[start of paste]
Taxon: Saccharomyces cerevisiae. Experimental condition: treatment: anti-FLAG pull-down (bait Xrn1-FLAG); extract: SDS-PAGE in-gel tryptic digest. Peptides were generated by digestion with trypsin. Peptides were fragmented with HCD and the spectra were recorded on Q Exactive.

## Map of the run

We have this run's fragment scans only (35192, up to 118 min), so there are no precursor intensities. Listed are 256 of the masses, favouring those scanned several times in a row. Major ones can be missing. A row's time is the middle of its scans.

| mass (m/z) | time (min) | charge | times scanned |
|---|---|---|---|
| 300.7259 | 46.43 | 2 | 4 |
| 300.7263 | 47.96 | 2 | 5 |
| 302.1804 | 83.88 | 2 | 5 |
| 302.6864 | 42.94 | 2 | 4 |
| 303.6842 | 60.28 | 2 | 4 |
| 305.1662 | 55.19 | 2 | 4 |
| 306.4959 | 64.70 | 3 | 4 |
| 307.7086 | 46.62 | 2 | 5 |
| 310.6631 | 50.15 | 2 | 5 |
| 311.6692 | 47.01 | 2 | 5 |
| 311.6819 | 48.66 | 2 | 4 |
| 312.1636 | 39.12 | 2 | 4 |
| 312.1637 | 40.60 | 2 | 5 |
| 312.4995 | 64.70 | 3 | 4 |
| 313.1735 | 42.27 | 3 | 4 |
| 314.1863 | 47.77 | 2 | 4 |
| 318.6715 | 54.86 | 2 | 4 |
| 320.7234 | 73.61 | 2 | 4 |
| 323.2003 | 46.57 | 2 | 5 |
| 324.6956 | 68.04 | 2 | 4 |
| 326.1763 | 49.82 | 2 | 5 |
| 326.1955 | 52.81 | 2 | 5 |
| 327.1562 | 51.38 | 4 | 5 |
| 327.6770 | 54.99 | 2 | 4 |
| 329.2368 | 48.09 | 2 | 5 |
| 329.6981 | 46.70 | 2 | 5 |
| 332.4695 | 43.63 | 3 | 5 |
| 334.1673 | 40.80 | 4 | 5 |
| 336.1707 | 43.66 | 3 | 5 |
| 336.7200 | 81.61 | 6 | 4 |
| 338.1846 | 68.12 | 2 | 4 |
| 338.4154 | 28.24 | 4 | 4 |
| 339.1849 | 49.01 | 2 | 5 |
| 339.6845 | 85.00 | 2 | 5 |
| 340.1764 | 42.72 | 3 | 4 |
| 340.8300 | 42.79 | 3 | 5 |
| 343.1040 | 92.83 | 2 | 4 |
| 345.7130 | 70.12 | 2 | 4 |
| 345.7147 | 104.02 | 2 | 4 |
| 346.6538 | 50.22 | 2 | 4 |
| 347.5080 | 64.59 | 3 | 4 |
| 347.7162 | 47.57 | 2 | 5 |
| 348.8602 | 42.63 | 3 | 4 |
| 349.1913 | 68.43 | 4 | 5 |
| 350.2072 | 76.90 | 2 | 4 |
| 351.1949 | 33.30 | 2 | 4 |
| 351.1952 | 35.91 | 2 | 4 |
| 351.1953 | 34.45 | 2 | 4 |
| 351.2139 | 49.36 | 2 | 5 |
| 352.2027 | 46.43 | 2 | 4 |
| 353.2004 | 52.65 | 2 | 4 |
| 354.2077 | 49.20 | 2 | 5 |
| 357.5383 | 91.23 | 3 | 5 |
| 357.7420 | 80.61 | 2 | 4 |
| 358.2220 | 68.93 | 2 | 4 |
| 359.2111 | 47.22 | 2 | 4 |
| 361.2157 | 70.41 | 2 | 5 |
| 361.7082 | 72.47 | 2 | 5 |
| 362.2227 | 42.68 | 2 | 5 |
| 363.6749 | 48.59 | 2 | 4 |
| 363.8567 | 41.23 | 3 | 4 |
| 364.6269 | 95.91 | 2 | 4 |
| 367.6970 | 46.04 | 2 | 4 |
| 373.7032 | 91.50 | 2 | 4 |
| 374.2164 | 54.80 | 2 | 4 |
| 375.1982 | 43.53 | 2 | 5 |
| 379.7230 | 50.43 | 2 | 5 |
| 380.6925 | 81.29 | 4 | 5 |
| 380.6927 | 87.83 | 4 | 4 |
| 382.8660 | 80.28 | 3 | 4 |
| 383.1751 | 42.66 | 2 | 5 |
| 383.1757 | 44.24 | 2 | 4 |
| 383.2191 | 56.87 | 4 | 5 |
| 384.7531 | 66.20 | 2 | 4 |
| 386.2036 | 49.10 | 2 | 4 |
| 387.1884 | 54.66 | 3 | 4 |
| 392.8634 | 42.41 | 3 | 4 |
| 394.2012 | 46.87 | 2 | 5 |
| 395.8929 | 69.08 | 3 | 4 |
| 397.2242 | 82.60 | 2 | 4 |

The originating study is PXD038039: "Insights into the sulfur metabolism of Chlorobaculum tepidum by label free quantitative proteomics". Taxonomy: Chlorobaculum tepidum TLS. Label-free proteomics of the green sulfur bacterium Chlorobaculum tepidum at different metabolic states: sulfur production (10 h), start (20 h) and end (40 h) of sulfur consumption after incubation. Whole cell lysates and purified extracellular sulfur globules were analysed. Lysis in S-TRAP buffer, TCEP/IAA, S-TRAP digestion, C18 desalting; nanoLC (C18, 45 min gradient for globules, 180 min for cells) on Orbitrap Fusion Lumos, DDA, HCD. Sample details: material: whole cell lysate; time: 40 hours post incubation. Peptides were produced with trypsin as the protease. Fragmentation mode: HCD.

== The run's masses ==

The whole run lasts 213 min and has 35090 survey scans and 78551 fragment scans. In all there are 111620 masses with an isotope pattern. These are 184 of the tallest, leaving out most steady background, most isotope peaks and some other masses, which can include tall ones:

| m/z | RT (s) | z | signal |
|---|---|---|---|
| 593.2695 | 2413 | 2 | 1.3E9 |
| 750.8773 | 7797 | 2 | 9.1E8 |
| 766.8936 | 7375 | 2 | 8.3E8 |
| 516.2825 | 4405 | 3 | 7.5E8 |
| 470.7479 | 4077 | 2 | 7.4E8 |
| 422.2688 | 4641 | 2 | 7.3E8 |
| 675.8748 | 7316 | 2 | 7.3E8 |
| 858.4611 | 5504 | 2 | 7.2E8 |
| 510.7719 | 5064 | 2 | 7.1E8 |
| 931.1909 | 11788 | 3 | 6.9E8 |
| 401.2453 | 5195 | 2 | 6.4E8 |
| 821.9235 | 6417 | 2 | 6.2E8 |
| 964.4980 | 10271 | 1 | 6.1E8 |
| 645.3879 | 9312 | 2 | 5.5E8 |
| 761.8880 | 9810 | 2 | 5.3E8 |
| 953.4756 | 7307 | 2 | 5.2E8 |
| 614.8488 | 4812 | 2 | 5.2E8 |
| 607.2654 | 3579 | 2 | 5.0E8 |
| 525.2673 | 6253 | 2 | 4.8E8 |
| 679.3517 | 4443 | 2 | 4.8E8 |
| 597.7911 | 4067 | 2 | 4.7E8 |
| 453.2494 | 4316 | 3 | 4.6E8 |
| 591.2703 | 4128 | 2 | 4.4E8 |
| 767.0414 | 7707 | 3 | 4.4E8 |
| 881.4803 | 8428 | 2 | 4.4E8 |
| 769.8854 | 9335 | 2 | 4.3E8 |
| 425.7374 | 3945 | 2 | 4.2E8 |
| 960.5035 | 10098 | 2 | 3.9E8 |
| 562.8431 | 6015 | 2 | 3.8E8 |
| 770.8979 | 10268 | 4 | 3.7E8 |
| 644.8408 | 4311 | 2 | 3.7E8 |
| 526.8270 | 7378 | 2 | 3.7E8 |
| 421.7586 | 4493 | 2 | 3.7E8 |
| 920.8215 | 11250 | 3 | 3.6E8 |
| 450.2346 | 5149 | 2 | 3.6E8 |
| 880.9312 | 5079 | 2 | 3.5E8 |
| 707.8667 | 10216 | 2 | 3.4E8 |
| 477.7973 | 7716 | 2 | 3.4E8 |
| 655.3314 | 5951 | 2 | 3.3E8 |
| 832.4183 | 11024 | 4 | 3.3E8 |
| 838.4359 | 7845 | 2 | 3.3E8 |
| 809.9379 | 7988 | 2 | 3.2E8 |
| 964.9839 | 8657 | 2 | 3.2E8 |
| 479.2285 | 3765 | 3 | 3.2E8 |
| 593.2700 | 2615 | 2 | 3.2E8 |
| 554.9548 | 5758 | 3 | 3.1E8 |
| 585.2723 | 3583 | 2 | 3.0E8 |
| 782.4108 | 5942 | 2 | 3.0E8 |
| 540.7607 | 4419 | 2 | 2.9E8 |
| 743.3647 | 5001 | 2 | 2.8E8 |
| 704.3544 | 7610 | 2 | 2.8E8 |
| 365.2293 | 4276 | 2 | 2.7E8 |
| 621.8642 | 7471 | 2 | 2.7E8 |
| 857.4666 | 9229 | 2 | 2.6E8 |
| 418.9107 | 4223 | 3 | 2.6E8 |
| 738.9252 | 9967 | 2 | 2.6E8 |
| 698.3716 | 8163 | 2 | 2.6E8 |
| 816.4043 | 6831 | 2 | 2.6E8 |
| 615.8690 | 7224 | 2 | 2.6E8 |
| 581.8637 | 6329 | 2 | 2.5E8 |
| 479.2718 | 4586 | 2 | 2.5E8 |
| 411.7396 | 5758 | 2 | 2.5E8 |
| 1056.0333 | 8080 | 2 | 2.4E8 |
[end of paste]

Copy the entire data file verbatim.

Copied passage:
Taxon: Saccharomyces cerevisiae. Experimental condition: treatment: anti-FLAG pull-down (bait Xrn1-FLAG); extract: SDS-PAGE in-gel tryptic digest. Peptides were generated by digestion with trypsin. Peptides were fragmented with HCD and the spectra were recorded on Q Exactive.

## Map of the run

We have this run's fragment scans only (35192, up to 118 min), so there are no precursor intensities. Listed are 256 of the masses, favouring those scanned several times in a row. Major ones can be missing. A row's time is the middle of its scans.

| mass (m/z) | time (min) | charge | times scanned |
|---|---|---|---|
| 300.7259 | 46.43 | 2 | 4 |
| 300.7263 | 47.96 | 2 | 5 |
| 302.1804 | 83.88 | 2 | 5 |
| 302.6864 | 42.94 | 2 | 4 |
| 303.6842 | 60.28 | 2 | 4 |
| 305.1662 | 55.19 | 2 | 4 |
| 306.4959 | 64.70 | 3 | 4 |
| 307.7086 | 46.62 | 2 | 5 |
| 310.6631 | 50.15 | 2 | 5 |
| 311.6692 | 47.01 | 2 | 5 |
| 311.6819 | 48.66 | 2 | 4 |
| 312.1636 | 39.12 | 2 | 4 |
| 312.1637 | 40.60 | 2 | 5 |
| 312.4995 | 64.70 | 3 | 4 |
| 313.1735 | 42.27 | 3 | 4 |
| 314.1863 | 47.77 | 2 | 4 |
| 318.6715 | 54.86 | 2 | 4 |
| 320.7234 | 73.61 | 2 | 4 |
| 323.2003 | 46.57 | 2 | 5 |
| 324.6956 | 68.04 | 2 | 4 |
| 326.1763 | 49.82 | 2 | 5 |
| 326.1955 | 52.81 | 2 | 5 |
| 327.1562 | 51.38 | 4 | 5 |
| 327.6770 | 54.99 | 2 | 4 |
| 329.2368 | 48.09 | 2 | 5 |
| 329.6981 | 46.70 | 2 | 5 |
| 332.4695 | 43.63 | 3 | 5 |
| 334.1673 | 40.80 | 4 | 5 |
| 336.1707 | 43.66 | 3 | 5 |
| 336.7200 | 81.61 | 6 | 4 |
| 338.1846 | 68.12 | 2 | 4 |
| 338.4154 | 28.24 | 4 | 4 |
| 339.1849 | 49.01 | 2 | 5 |
| 339.6845 | 85.00 | 2 | 5 |
| 340.1764 | 42.72 | 3 | 4 |
| 340.8300 | 42.79 | 3 | 5 |
| 343.1040 | 92.83 | 2 | 4 |
| 345.7130 | 70.12 | 2 | 4 |
| 345.7147 | 104.02 | 2 | 4 |
| 346.6538 | 50.22 | 2 | 4 |
| 347.5080 | 64.59 | 3 | 4 |
| 347.7162 | 47.57 | 2 | 5 |
| 348.8602 | 42.63 | 3 | 4 |
| 349.1913 | 68.43 | 4 | 5 |
| 350.2072 | 76.90 | 2 | 4 |
| 351.1949 | 33.30 | 2 | 4 |
| 351.1952 | 35.91 | 2 | 4 |
| 351.1953 | 34.45 | 2 | 4 |
| 351.2139 | 49.36 | 2 | 5 |
| 352.2027 | 46.43 | 2 | 4 |
| 353.2004 | 52.65 | 2 | 4 |
| 354.2077 | 49.20 | 2 | 5 |
| 357.5383 | 91.23 | 3 | 5 |
| 357.7420 | 80.61 | 2 | 4 |
| 358.2220 | 68.93 | 2 | 4 |
| 359.2111 | 47.22 | 2 | 4 |
| 361.2157 | 70.41 | 2 | 5 |
| 361.7082 | 72.47 | 2 | 5 |
| 362.2227 | 42.68 | 2 | 5 |
| 363.6749 | 48.59 | 2 | 4 |
| 363.8567 | 41.23 | 3 | 4 |
| 364.6269 | 95.91 | 2 | 4 |
| 367.6970 | 46.04 | 2 | 4 |
| 373.7032 | 91.50 | 2 | 4 |
| 374.2164 | 54.80 | 2 | 4 |
| 375.1982 | 43.53 | 2 | 5 |
| 379.7230 | 50.43 | 2 | 5 |
| 380.6925 | 81.29 | 4 | 5 |
| 380.6927 | 87.83 | 4 | 4 |
| 382.8660 | 80.28 | 3 | 4 |
| 383.1751 | 42.66 | 2 | 5 |
| 383.1757 | 44.24 | 2 | 4 |
| 383.2191 | 56.87 | 4 | 5 |
| 384.7531 | 66.20 | 2 | 4 |
| 386.2036 | 49.10 | 2 | 4 |
| 387.1884 | 54.66 | 3 | 4 |
| 392.8634 | 42.41 | 3 | 4 |
| 394.2012 | 46.87 | 2 | 5 |
| 395.8929 | 69.08 | 3 | 4 |
| 397.2242 | 82.60 | 2 | 4 |

The originating study is PXD038039: "Insights into the sulfur metabolism of Chlorobaculum tepidum by label free quantitative proteomics". Taxonomy: Chlorobaculum tepidum TLS. Label-free proteomics of the green sulfur bacterium Chlorobaculum tepidum at different metabolic states: sulfur production (10 h), start (20 h) and end (40 h) of sulfur consumption after incubation. Whole cell lysates and purified extracellular sulfur globules were analysed. Lysis in S-TRAP buffer, TCEP/IAA, S-TRAP digestion, C18 desalting; nanoLC (C18, 45 min gradient for globules, 180 min for cells) on Orbitrap Fusion Lumos, DDA, HCD. Sample details: material: whole cell lysate; time: 40 hours post incubation. Peptides were produced with trypsin as the protease. Fragmentation mode: HCD.

== The run's masses ==

The whole run lasts 213 min and has 35090 survey scans and 78551 fragment scans. In all there are 111620 masses with an isotope pattern. These are 184 of the tallest, leaving out most steady background, most isotope peaks and some other masses, which can include tall ones:

| m/z | RT (s) | z | signal |
|---|---|---|---|
| 593.2695 | 2413 | 2 | 1.3E9 |
| 750.8773 | 7797 | 2 | 9.1E8 |
| 766.8936 | 7375 | 2 | 8.3E8 |
| 516.2825 | 4405 | 3 | 7.5E8 |
| 470.7479 | 4077 | 2 | 7.4E8 |
| 422.2688 | 4641 | 2 | 7.3E8 |
| 675.8748 | 7316 | 2 | 7.3E8 |
| 858.4611 | 5504 | 2 | 7.2E8 |
| 510.7719 | 5064 | 2 | 7.1E8 |
| 931.1909 | 11788 | 3 | 6.9E8 |
| 401.2453 | 5195 | 2 | 6.4E8 |
| 821.9235 | 6417 | 2 | 6.2E8 |
| 964.4980 | 10271 | 1 | 6.1E8 |
| 645.3879 | 9312 | 2 | 5.5E8 |
| 761.8880 | 9810 | 2 | 5.3E8 |
| 953.4756 | 7307 | 2 | 5.2E8 |
| 614.8488 | 4812 | 2 | 5.2E8 |
| 607.2654 | 3579 | 2 | 5.0E8 |
| 525.2673 | 6253 | 2 | 4.8E8 |
| 679.3517 | 4443 | 2 | 4.8E8 |
| 597.7911 | 4067 | 2 | 4.7E8 |
| 453.2494 | 4316 | 3 | 4.6E8 |
| 591.2703 | 4128 | 2 | 4.4E8 |
| 767.0414 | 7707 | 3 | 4.4E8 |
| 881.4803 | 8428 | 2 | 4.4E8 |
| 769.8854 | 9335 | 2 | 4.3E8 |
| 425.7374 | 3945 | 2 | 4.2E8 |
| 960.5035 | 10098 | 2 | 3.9E8 |
| 562.8431 | 6015 | 2 | 3.8E8 |
| 770.8979 | 10268 | 4 | 3.7E8 |
| 644.8408 | 4311 | 2 | 3.7E8 |
| 526.8270 | 7378 | 2 | 3.7E8 |
| 421.7586 | 4493 | 2 | 3.7E8 |
| 920.8215 | 11250 | 3 | 3.6E8 |
| 450.2346 | 5149 | 2 | 3.6E8 |
| 880.9312 | 5079 | 2 | 3.5E8 |
| 707.8667 | 10216 | 2 | 3.4E8 |
| 477.7973 | 7716 | 2 | 3.4E8 |
| 655.3314 | 5951 | 2 | 3.3E8 |
| 832.4183 | 11024 | 4 | 3.3E8 |
| 838.4359 | 7845 | 2 | 3.3E8 |
| 809.9379 | 7988 | 2 | 3.2E8 |
| 964.9839 | 8657 | 2 | 3.2E8 |
| 479.2285 | 3765 | 3 | 3.2E8 |
| 593.2700 | 2615 | 2 | 3.2E8 |
| 554.9548 | 5758 | 3 | 3.1E8 |
| 585.2723 | 3583 | 2 | 3.0E8 |
| 782.4108 | 5942 | 2 | 3.0E8 |
| 540.7607 | 4419 | 2 | 2.9E8 |
| 743.3647 | 5001 | 2 | 2.8E8 |
| 704.3544 | 7610 | 2 | 2.8E8 |
| 365.2293 | 4276 | 2 | 2.7E8 |
| 621.8642 | 7471 | 2 | 2.7E8 |
| 857.4666 | 9229 | 2 | 2.6E8 |
| 418.9107 | 4223 | 3 | 2.6E8 |
| 738.9252 | 9967 | 2 | 2.6E8 |
| 698.3716 | 8163 | 2 | 2.6E8 |
| 816.4043 | 6831 | 2 | 2.6E8 |
| 615.8690 | 7224 | 2 | 2.6E8 |
| 581.8637 | 6329 | 2 | 2.5E8 |
| 479.2718 | 4586 | 2 | 2.5E8 |
| 411.7396 | 5758 | 2 | 2.5E8 |
| 1056.0333 | 8080 | 2 | 2.4E8 |